Speaking of natural products, any comment on Djerassi's letter to the editor in the latest C&E News? Ouch!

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6. RB Woodweird on February 3, 2009 11:28 AM writes...

MedChem, have you actually taken a look around God's green earth? Do you know what's going on inside your cells this very minute? A staggering collection of inefficient, half-assed, kludged-up processes, that's what. It is conclusive proof that no competent omnipotent intelligence had any hand in the matter.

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7. MedChem on February 3, 2009 11:59 AM writes...


Respectively, your premise was based on the assumption that a perfect human body/design is what God intended. In the context of my christian faith, the scriptures clearly point out that's not the case. However, the early humans did live to be over 900 years old, and then God decided to take that longevity away because of the prevalence of sins (ref: the Old Testament). Although our current body was never meant to be perfect by design, could this devine change of heart explain the more large scale biological imperfection and decay we see today? The Bible does also say that in Heaven we will be given new bodies which will never deteriate. I bet you'll find perfect biology then :)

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8. Fred on February 3, 2009 12:12 PM writes...

Is there really anything more than a semantic difference between "emergent phenomena" and "intelligent design"?
Do not both claim that the forces of nauture are "set up" to produce life?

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9. Jose on February 3, 2009 12:12 PM writes...

Sweet baby jesus! Not only is god omnipotent, and all powerful, he also builds perfect systems, and then deigns to *intentionally* build a even more staggeringly complex Rube Goldberg layer on top??

(don't feed the trolls. don't feed the trolls. don't feed the trolls. mantra for the day).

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10. CF on February 3, 2009 12:58 PM writes...

Does anyone know of any articles investigating (small) molecular structure space using concepts in facilitated variation?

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11. Hap on February 3, 2009 1:15 PM writes...

I thought that emergent phenomena were phenomena whose effects did not scale with size or time - they evolve in a way that can be explained mathematically, but don't relate predictably with variables we can readily see. Emergent phenomena aren't directed, just unpredictable (to us), but they can be modeled and the models tested.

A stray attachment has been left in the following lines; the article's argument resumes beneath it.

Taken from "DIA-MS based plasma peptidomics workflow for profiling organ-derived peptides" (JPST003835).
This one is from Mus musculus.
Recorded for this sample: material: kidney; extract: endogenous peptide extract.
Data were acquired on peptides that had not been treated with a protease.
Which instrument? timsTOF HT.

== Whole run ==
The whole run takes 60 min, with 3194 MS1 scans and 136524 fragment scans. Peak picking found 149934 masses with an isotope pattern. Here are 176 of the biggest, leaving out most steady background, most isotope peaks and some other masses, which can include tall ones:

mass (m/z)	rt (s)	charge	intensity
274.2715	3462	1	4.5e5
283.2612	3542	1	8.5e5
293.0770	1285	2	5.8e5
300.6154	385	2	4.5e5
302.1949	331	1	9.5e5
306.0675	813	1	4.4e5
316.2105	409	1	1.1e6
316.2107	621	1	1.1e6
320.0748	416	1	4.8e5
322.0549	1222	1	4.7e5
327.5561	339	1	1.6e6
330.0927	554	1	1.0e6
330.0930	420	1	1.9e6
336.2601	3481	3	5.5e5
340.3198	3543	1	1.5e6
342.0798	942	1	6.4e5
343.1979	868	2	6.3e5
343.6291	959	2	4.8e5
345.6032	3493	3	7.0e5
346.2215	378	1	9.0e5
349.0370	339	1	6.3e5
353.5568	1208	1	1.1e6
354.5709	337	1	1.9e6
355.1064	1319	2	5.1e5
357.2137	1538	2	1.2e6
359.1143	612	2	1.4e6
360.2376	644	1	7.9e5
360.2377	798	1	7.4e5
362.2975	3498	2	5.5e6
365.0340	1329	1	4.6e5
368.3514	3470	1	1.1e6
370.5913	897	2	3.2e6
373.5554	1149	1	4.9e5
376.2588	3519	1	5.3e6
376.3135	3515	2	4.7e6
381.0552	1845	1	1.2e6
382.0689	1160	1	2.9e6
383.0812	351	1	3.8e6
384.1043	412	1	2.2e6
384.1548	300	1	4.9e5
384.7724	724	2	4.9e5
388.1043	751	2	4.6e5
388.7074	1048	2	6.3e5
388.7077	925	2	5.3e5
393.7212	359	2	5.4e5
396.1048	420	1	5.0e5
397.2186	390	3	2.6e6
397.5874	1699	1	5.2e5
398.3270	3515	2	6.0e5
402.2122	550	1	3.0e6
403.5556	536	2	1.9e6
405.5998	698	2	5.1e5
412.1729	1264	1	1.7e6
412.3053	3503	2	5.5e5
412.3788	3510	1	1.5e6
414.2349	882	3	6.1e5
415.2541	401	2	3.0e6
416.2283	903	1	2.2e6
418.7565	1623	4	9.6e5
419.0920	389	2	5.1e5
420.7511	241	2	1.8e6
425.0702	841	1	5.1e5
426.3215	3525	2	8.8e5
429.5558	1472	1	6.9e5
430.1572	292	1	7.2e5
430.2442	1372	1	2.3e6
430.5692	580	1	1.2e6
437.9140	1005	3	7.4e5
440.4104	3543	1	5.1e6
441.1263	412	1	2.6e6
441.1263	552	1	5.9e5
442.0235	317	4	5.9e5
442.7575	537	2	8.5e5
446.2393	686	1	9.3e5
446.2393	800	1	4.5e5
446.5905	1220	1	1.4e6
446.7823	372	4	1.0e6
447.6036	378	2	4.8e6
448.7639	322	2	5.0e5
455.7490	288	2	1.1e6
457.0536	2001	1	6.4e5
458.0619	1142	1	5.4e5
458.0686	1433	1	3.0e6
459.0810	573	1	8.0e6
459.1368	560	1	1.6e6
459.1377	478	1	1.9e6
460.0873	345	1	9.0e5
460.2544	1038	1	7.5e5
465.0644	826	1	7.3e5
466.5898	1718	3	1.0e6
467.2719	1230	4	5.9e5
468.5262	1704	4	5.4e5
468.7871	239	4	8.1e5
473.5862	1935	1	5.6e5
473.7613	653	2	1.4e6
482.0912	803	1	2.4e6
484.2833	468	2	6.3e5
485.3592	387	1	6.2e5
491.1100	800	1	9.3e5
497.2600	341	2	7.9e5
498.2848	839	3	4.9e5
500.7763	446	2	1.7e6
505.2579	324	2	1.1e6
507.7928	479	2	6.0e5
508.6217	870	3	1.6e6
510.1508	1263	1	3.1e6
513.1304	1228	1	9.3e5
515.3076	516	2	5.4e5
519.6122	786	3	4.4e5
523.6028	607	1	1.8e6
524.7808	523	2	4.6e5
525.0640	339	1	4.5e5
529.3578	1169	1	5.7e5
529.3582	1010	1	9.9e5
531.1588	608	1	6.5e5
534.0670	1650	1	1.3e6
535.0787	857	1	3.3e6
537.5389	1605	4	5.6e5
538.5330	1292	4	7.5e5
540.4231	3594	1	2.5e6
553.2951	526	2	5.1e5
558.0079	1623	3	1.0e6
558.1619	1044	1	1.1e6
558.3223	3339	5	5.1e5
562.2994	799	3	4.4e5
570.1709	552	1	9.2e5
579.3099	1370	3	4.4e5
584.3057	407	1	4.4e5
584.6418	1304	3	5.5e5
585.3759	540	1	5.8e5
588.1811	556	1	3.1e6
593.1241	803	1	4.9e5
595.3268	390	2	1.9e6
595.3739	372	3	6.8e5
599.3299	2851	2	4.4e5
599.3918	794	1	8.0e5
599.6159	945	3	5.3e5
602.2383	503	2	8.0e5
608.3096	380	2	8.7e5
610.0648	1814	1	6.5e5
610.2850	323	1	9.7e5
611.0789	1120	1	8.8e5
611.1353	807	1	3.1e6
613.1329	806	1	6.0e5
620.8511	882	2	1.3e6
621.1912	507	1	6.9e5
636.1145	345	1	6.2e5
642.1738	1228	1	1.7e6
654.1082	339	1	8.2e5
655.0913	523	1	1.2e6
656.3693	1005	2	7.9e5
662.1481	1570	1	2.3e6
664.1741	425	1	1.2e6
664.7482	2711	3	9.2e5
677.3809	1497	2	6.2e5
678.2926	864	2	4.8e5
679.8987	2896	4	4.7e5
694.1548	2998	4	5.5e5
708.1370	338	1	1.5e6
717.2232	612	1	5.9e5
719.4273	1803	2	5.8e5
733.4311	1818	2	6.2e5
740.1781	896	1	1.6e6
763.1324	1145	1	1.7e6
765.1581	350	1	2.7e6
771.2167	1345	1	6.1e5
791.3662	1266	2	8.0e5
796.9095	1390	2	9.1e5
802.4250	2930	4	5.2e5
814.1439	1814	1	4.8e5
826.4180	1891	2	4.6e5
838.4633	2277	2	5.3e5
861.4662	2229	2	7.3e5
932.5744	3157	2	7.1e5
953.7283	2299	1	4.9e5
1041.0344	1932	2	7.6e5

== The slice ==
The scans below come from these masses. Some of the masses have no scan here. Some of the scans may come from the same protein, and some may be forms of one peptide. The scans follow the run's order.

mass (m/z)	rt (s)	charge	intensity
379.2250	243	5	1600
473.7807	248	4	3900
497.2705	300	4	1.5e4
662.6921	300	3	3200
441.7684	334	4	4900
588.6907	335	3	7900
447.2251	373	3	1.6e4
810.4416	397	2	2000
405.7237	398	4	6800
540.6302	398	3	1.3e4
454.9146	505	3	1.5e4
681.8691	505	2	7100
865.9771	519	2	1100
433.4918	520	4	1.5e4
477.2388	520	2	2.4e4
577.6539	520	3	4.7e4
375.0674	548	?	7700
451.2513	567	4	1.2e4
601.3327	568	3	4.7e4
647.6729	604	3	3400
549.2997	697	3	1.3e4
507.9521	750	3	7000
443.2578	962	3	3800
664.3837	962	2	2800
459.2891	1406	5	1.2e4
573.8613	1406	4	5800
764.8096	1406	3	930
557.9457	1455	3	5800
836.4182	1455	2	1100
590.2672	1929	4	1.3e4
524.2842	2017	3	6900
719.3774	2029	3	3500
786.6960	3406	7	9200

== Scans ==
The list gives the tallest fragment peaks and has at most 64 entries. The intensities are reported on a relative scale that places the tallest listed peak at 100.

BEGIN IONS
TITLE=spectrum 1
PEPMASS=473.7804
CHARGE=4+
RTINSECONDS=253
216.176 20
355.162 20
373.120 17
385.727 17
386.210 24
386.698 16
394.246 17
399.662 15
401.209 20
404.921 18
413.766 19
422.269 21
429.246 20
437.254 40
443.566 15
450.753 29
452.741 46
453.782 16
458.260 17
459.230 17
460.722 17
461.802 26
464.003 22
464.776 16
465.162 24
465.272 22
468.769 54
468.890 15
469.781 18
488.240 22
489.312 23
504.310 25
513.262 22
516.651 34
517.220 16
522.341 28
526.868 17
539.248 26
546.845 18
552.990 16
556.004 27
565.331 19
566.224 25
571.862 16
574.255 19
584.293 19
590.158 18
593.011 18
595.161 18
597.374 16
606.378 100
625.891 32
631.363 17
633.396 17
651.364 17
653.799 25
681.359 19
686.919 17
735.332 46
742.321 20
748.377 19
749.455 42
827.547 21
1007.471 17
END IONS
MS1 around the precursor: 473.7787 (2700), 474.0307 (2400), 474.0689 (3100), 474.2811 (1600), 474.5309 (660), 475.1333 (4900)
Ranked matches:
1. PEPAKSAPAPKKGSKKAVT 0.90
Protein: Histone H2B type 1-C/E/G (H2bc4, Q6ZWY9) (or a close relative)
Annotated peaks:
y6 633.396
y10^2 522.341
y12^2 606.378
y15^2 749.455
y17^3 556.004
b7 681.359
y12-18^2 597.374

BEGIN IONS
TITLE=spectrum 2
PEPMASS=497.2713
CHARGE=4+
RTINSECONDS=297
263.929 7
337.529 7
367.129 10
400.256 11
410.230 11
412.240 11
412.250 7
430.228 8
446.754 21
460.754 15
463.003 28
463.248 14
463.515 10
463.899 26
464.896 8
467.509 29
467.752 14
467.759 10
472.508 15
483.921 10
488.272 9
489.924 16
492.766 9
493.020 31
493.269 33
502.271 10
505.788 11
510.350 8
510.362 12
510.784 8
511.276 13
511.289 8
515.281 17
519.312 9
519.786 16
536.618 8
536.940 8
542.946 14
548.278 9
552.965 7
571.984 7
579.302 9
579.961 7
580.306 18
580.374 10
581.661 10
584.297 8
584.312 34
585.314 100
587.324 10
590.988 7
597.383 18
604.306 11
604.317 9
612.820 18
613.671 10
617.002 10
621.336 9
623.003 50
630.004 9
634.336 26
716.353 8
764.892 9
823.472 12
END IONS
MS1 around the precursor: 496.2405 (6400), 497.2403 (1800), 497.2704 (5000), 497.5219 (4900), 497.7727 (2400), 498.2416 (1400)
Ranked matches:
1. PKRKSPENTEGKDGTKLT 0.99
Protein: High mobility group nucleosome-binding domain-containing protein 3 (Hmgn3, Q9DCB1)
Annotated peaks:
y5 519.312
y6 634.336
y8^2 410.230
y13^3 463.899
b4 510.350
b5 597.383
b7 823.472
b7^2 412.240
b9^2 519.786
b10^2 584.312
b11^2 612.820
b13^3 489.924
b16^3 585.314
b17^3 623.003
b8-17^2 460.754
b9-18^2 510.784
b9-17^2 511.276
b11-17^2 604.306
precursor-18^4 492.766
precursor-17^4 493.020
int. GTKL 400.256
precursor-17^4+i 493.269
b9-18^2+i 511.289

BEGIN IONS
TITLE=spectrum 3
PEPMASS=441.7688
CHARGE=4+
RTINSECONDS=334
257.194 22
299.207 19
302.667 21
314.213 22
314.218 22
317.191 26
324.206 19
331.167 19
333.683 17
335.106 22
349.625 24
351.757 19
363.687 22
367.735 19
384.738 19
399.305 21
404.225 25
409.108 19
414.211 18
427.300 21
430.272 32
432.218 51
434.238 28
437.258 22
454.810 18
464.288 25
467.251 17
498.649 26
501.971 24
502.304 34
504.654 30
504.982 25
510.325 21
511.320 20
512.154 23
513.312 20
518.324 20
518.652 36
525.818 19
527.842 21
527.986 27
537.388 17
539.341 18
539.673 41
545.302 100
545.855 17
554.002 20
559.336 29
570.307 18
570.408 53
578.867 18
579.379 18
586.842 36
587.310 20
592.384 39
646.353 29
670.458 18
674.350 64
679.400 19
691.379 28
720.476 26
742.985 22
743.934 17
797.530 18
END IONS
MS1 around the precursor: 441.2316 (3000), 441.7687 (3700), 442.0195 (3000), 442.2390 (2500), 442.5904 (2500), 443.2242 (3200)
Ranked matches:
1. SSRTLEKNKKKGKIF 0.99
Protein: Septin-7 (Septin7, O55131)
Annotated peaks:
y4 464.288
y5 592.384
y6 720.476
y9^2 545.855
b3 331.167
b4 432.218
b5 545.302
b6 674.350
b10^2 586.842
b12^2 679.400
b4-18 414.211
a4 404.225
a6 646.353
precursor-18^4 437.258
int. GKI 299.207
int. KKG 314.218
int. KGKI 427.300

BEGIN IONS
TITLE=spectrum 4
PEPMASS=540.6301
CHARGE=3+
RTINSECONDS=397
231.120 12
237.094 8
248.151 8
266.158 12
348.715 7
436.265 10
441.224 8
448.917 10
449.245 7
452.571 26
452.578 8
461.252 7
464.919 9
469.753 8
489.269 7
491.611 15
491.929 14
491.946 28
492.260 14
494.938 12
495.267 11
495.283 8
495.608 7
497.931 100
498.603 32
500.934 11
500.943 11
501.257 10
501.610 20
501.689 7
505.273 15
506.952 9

ID has a predetermined endpoint, but no model or theory to account for it, no falsifiability (and thus no data), and no science. It does have lots of dishonesty, willful ignorance and stupidity, arrogance, and ambition to power, but not much else (including the faith that is allegedly its motivation).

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12. Alig on February 3, 2009 1:33 PM writes...

ID and evolution are both proven to occur. Unless you are saying that Round-up Ready corn, Golden rice and Green-fluorecent bunnies evolved?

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13. Jose on February 3, 2009 2:17 PM writes...

Proven to occur via His Noodly Appendage!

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14. Cellbio on February 3, 2009 2:44 PM writes...

Hey Jose! At last, a Pastafarian!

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15. RB Woodweird on February 3, 2009 3:22 PM writes...


You are starting with a conclusion and making the data fit to it.

Try that at work and see how far you go.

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16. Dana H. on February 3, 2009 3:24 PM writes...

Alig: excellent point. The only rational use of the term "intelligent design" is to refer to the achievements of human ingenuity -- not just in biology, but everywhere (e.g., the iPod).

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17. Sili on February 3, 2009 3:37 PM writes...

I need to start reading Chem World again. I've fallen out of the habit of even looking at the crossword while I've been sick. Glad to see you're still writing for them (do you get free membership of the RSC in turn?).

I think dr Behe has amply illustrated that there is indeed an intelligent designer. And more importantly that his favoured creation is P. falciparum. All the rest is incidental.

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18. C. Bailey on February 3, 2009 3:53 PM writes...

One thing I'd like to see more of is mixing biosynthesis with conventional synthetic methods. I know that using enzymes as a reagent has been kind of sort of worked on since the '70s, but we have much much better bioinformatic tools to keep track of what gene goes with what enzyme. Why can we use a bacterium to make a polyketide (that would take a bajillion steps to make synthetically) and then use synthetic chemistry to derivativitize it to make it better for whatever purpose we want it for? Or messing around with ordering modular biosynthetic genes (such as PKS genes) in a way that requires retrosynthetic analysis not unlike conventional total synthesis? Or using biosynthetic genes from bacteria to make pieces to glue together with traditional synthetic methods?